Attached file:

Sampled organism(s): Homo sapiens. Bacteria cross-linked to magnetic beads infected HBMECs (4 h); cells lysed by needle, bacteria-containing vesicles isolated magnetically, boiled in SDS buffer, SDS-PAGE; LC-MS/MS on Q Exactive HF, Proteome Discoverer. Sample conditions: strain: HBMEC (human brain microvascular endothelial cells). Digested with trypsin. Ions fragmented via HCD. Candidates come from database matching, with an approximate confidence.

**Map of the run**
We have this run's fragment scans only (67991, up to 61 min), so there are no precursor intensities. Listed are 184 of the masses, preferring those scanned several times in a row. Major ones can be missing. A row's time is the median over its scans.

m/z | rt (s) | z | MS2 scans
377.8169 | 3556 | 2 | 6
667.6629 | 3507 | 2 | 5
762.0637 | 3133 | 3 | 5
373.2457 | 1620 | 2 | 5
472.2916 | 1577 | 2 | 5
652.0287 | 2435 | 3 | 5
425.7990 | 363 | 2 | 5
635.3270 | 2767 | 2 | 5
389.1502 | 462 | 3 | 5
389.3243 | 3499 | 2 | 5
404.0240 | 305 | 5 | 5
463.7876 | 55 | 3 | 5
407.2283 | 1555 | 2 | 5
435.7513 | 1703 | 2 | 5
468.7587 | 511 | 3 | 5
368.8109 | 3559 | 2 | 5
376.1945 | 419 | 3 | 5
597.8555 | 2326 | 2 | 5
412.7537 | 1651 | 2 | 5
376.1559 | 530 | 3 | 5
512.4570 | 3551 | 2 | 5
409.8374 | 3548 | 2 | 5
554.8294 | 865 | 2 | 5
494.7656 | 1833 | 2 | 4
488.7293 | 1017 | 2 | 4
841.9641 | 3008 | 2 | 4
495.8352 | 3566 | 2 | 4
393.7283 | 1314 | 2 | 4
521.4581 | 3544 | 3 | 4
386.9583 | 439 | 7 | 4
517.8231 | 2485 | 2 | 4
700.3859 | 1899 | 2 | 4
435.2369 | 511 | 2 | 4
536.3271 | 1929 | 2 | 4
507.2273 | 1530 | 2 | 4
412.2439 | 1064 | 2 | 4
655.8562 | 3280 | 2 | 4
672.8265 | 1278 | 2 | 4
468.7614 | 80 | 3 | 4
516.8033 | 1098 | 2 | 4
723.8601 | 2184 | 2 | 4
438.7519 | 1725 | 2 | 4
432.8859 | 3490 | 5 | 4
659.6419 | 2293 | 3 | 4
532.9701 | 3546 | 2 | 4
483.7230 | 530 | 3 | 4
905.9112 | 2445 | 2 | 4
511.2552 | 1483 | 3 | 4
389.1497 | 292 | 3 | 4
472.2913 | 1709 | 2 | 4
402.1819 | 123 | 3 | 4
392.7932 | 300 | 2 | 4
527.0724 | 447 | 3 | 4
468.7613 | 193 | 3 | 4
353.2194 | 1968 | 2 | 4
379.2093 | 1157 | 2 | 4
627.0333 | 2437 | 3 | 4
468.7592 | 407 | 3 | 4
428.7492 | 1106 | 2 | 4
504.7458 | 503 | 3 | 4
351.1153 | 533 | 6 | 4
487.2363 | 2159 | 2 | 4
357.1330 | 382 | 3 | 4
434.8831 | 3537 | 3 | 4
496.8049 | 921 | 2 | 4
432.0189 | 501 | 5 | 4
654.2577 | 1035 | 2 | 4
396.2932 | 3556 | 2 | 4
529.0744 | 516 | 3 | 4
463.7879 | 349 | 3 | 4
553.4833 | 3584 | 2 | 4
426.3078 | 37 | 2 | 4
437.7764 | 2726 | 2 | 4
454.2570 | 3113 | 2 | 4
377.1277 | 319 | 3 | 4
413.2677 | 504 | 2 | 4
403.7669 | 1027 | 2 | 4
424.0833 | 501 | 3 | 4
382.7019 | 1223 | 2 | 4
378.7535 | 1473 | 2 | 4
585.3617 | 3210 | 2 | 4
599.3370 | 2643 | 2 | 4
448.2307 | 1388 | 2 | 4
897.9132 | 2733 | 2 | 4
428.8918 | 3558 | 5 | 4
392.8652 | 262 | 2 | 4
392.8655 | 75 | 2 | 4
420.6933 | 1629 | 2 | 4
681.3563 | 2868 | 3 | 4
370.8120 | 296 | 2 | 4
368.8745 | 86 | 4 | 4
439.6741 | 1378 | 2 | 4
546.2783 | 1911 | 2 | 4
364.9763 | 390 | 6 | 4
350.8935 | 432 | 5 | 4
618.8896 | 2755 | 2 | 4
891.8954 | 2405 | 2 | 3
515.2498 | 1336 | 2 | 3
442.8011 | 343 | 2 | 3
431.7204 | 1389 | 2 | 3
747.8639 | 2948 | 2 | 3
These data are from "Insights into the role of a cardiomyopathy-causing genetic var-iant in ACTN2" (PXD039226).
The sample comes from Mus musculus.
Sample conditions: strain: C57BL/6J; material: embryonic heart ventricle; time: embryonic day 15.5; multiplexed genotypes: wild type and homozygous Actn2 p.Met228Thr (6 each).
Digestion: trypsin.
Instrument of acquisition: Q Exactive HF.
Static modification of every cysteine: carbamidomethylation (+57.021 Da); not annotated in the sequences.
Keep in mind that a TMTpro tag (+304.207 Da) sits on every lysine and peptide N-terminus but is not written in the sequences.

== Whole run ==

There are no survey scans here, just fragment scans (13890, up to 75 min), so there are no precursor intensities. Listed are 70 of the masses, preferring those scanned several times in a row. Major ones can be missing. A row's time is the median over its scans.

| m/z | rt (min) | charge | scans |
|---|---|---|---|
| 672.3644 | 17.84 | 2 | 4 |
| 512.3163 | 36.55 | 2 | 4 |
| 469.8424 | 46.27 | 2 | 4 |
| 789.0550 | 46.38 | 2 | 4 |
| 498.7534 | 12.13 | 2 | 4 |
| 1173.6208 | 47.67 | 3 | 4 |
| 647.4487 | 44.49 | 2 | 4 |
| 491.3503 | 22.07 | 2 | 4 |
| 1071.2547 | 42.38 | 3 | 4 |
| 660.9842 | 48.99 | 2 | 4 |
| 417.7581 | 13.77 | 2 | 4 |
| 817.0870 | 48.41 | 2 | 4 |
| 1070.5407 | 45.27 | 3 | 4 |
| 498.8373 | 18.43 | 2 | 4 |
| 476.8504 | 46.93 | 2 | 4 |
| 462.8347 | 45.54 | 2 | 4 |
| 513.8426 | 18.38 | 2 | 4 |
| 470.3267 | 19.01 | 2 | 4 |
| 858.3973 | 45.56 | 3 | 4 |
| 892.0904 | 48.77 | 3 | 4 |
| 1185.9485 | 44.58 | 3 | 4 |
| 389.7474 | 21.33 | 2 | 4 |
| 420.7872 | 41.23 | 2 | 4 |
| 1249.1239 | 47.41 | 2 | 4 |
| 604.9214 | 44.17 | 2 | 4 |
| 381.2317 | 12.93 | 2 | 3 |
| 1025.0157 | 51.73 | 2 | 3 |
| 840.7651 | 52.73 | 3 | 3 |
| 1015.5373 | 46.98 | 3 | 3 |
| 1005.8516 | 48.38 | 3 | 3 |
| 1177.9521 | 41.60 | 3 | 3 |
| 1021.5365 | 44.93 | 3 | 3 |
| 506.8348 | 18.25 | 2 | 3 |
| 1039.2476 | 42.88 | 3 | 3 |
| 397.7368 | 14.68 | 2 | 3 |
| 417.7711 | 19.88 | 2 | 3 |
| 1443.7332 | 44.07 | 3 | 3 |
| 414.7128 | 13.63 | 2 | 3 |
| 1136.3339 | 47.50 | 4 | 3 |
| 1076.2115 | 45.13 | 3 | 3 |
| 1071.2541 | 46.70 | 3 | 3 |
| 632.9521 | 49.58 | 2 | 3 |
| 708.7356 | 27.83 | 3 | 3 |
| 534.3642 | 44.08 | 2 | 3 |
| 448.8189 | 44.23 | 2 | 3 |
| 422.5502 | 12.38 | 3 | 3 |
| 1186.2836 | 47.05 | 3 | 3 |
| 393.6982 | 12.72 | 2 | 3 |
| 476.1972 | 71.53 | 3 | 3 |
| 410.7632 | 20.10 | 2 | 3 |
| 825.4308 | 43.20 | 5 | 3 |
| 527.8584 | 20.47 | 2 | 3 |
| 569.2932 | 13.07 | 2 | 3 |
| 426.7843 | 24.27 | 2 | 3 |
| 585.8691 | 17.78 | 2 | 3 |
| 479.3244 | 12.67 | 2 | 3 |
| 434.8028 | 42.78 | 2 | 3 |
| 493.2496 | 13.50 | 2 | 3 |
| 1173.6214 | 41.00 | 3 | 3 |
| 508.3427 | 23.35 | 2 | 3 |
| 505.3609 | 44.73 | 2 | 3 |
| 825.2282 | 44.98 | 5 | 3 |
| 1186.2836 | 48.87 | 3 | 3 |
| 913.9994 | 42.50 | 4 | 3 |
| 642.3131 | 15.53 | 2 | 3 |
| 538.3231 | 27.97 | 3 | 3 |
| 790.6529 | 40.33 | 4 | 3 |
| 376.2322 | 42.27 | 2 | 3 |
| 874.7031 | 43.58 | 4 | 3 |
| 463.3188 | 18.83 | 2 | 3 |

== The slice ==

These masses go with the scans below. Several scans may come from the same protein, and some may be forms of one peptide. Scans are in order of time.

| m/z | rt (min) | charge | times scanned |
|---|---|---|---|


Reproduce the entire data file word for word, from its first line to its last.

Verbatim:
Sampled organism(s): Homo sapiens. Bacteria cross-linked to magnetic beads infected HBMECs (4 h); cells lysed by needle, bacteria-containing vesicles isolated magnetically, boiled in SDS buffer, SDS-PAGE; LC-MS/MS on Q Exactive HF, Proteome Discoverer. Sample conditions: strain: HBMEC (human brain microvascular endothelial cells). Digested with trypsin. Ions fragmented via HCD. Candidates come from database matching, with an approximate confidence.

**Map of the run**
We have this run's fragment scans only (67991, up to 61 min), so there are no precursor intensities. Listed are 184 of the masses, preferring those scanned several times in a row. Major ones can be missing. A row's time is the median over its scans.

m/z | rt (s) | z | MS2 scans
377.8169 | 3556 | 2 | 6
667.6629 | 3507 | 2 | 5
762.0637 | 3133 | 3 | 5
373.2457 | 1620 | 2 | 5
472.2916 | 1577 | 2 | 5
652.0287 | 2435 | 3 | 5
425.7990 | 363 | 2 | 5
635.3270 | 2767 | 2 | 5
389.1502 | 462 | 3 | 5
389.3243 | 3499 | 2 | 5
404.0240 | 305 | 5 | 5
463.7876 | 55 | 3 | 5
407.2283 | 1555 | 2 | 5
435.7513 | 1703 | 2 | 5
468.7587 | 511 | 3 | 5
368.8109 | 3559 | 2 | 5
376.1945 | 419 | 3 | 5
597.8555 | 2326 | 2 | 5
412.7537 | 1651 | 2 | 5
376.1559 | 530 | 3 | 5
512.4570 | 3551 | 2 | 5
409.8374 | 3548 | 2 | 5
554.8294 | 865 | 2 | 5
494.7656 | 1833 | 2 | 4
488.7293 | 1017 | 2 | 4
841.9641 | 3008 | 2 | 4
495.8352 | 3566 | 2 | 4
393.7283 | 1314 | 2 | 4
521.4581 | 3544 | 3 | 4
386.9583 | 439 | 7 | 4
517.8231 | 2485 | 2 | 4
700.3859 | 1899 | 2 | 4
435.2369 | 511 | 2 | 4
536.3271 | 1929 | 2 | 4
507.2273 | 1530 | 2 | 4
412.2439 | 1064 | 2 | 4
655.8562 | 3280 | 2 | 4
672.8265 | 1278 | 2 | 4
468.7614 | 80 | 3 | 4
516.8033 | 1098 | 2 | 4
723.8601 | 2184 | 2 | 4
438.7519 | 1725 | 2 | 4
432.8859 | 3490 | 5 | 4
659.6419 | 2293 | 3 | 4
532.9701 | 3546 | 2 | 4
483.7230 | 530 | 3 | 4
905.9112 | 2445 | 2 | 4
511.2552 | 1483 | 3 | 4
389.1497 | 292 | 3 | 4
472.2913 | 1709 | 2 | 4
402.1819 | 123 | 3 | 4
392.7932 | 300 | 2 | 4
527.0724 | 447 | 3 | 4
468.7613 | 193 | 3 | 4
353.2194 | 1968 | 2 | 4
379.2093 | 1157 | 2 | 4
627.0333 | 2437 | 3 | 4
468.7592 | 407 | 3 | 4
428.7492 | 1106 | 2 | 4
504.7458 | 503 | 3 | 4
351.1153 | 533 | 6 | 4
487.2363 | 2159 | 2 | 4
357.1330 | 382 | 3 | 4
434.8831 | 3537 | 3 | 4
496.8049 | 921 | 2 | 4
432.0189 | 501 | 5 | 4
654.2577 | 1035 | 2 | 4
396.2932 | 3556 | 2 | 4
529.0744 | 516 | 3 | 4
463.7879 | 349 | 3 | 4
553.4833 | 3584 | 2 | 4
426.3078 | 37 | 2 | 4
437.7764 | 2726 | 2 | 4
454.2570 | 3113 | 2 | 4
377.1277 | 319 | 3 | 4
413.2677 | 504 | 2 | 4
403.7669 | 1027 | 2 | 4
424.0833 | 501 | 3 | 4
382.7019 | 1223 | 2 | 4
378.7535 | 1473 | 2 | 4
585.3617 | 3210 | 2 | 4
599.3370 | 2643 | 2 | 4
448.2307 | 1388 | 2 | 4
897.9132 | 2733 | 2 | 4
428.8918 | 3558 | 5 | 4
392.8652 | 262 | 2 | 4
392.8655 | 75 | 2 | 4
420.6933 | 1629 | 2 | 4
681.3563 | 2868 | 3 | 4
370.8120 | 296 | 2 | 4
368.8745 | 86 | 4 | 4
439.6741 | 1378 | 2 | 4
546.2783 | 1911 | 2 | 4
364.9763 | 390 | 6 | 4
350.8935 | 432 | 5 | 4
618.8896 | 2755 | 2 | 4
891.8954 | 2405 | 2 | 3
515.2498 | 1336 | 2 | 3
442.8011 | 343 | 2 | 3
431.7204 | 1389 | 2 | 3
747.8639 | 2948 | 2 | 3
These data are from "Insights into the role of a cardiomyopathy-causing genetic var-iant in ACTN2" (PXD039226).
The sample comes from Mus musculus.
Sample conditions: strain: C57BL/6J; material: embryonic heart ventricle; time: embryonic day 15.5; multiplexed genotypes: wild type and homozygous Actn2 p.Met228Thr (6 each).
Digestion: trypsin.
Instrument of acquisition: Q Exactive HF.
Static modification of every cysteine: carbamidomethylation (+57.021 Da); not annotated in the sequences.
Keep in mind that a TMTpro tag (+304.207 Da) sits on every lysine and peptide N-terminus but is not written in the sequences.

== Whole run ==

There are no survey scans here, just fragment scans (13890, up to 75 min), so there are no precursor intensities. Listed are 70 of the masses, preferring those scanned several times in a row. Major ones can be missing. A row's time is the median over its scans.

| m/z | rt (min) | charge | scans |
|---|---|---|---|
| 672.3644 | 17.84 | 2 | 4 |
| 512.3163 | 36.55 | 2 | 4 |
| 469.8424 | 46.27 | 2 | 4 |
| 789.0550 | 46.38 | 2 | 4 |
| 498.7534 | 12.13 | 2 | 4 |
| 1173.6208 | 47.67 | 3 | 4 |
| 647.4487 | 44.49 | 2 | 4 |
| 491.3503 | 22.07 | 2 | 4 |
| 1071.2547 | 42.38 | 3 | 4 |
| 660.9842 | 48.99 | 2 | 4 |
| 417.7581 | 13.77 | 2 | 4 |
| 817.0870 | 48.41 | 2 | 4 |
| 1070.5407 | 45.27 | 3 | 4 |
| 498.8373 | 18.43 | 2 | 4 |
| 476.8504 | 46.93 | 2 | 4 |
| 462.8347 | 45.54 | 2 | 4 |
| 513.8426 | 18.38 | 2 | 4 |
| 470.3267 | 19.01 | 2 | 4 |
| 858.3973 | 45.56 | 3 | 4 |
| 892.0904 | 48.77 | 3 | 4 |
| 1185.9485 | 44.58 | 3 | 4 |
| 389.7474 | 21.33 | 2 | 4 |
| 420.7872 | 41.23 | 2 | 4 |
| 1249.1239 | 47.41 | 2 | 4 |
| 604.9214 | 44.17 | 2 | 4 |
| 381.2317 | 12.93 | 2 | 3 |
| 1025.0157 | 51.73 | 2 | 3 |
| 840.7651 | 52.73 | 3 | 3 |
| 1015.5373 | 46.98 | 3 | 3 |
| 1005.8516 | 48.38 | 3 | 3 |
| 1177.9521 | 41.60 | 3 | 3 |
| 1021.5365 | 44.93 | 3 | 3 |
| 506.8348 | 18.25 | 2 | 3 |
| 1039.2476 | 42.88 | 3 | 3 |
| 397.7368 | 14.68 | 2 | 3 |
| 417.7711 | 19.88 | 2 | 3 |
| 1443.7332 | 44.07 | 3 | 3 |
| 414.7128 | 13.63 | 2 | 3 |
| 1136.3339 | 47.50 | 4 | 3 |
| 1076.2115 | 45.13 | 3 | 3 |
| 1071.2541 | 46.70 | 3 | 3 |
| 632.9521 | 49.58 | 2 | 3 |
| 708.7356 | 27.83 | 3 | 3 |
| 534.3642 | 44.08 | 2 | 3 |
| 448.8189 | 44.23 | 2 | 3 |
| 422.5502 | 12.38 | 3 | 3 |
| 1186.2836 | 47.05 | 3 | 3 |
| 393.6982 | 12.72 | 2 | 3 |
| 476.1972 | 71.53 | 3 | 3 |
| 410.7632 | 20.10 | 2 | 3 |
| 825.4308 | 43.20 | 5 | 3 |
| 527.8584 | 20.47 | 2 | 3 |
| 569.2932 | 13.07 | 2 | 3 |
| 426.7843 | 24.27 | 2 | 3 |
| 585.8691 | 17.78 | 2 | 3 |
| 479.3244 | 12.67 | 2 | 3 |
| 434.8028 | 42.78 | 2 | 3 |
| 493.2496 | 13.50 | 2 | 3 |
| 1173.6214 | 41.00 | 3 | 3 |
| 508.3427 | 23.35 | 2 | 3 |
| 505.3609 | 44.73 | 2 | 3 |
| 825.2282 | 44.98 | 5 | 3 |
| 1186.2836 | 48.87 | 3 | 3 |
| 913.9994 | 42.50 | 4 | 3 |
| 642.3131 | 15.53 | 2 | 3 |
| 538.3231 | 27.97 | 3 | 3 |
| 790.6529 | 40.33 | 4 | 3 |
| 376.2322 | 42.27 | 2 | 3 |
| 874.7031 | 43.58 | 4 | 3 |
| 463.3188 | 18.83 | 2 | 3 |

== The slice ==

These masses go with the scans below. Several scans may come from the same protein, and some may be forms of one peptide. Scans are in order of time.

| m/z | rt (min) | charge | times scanned |
|---|---|---|---|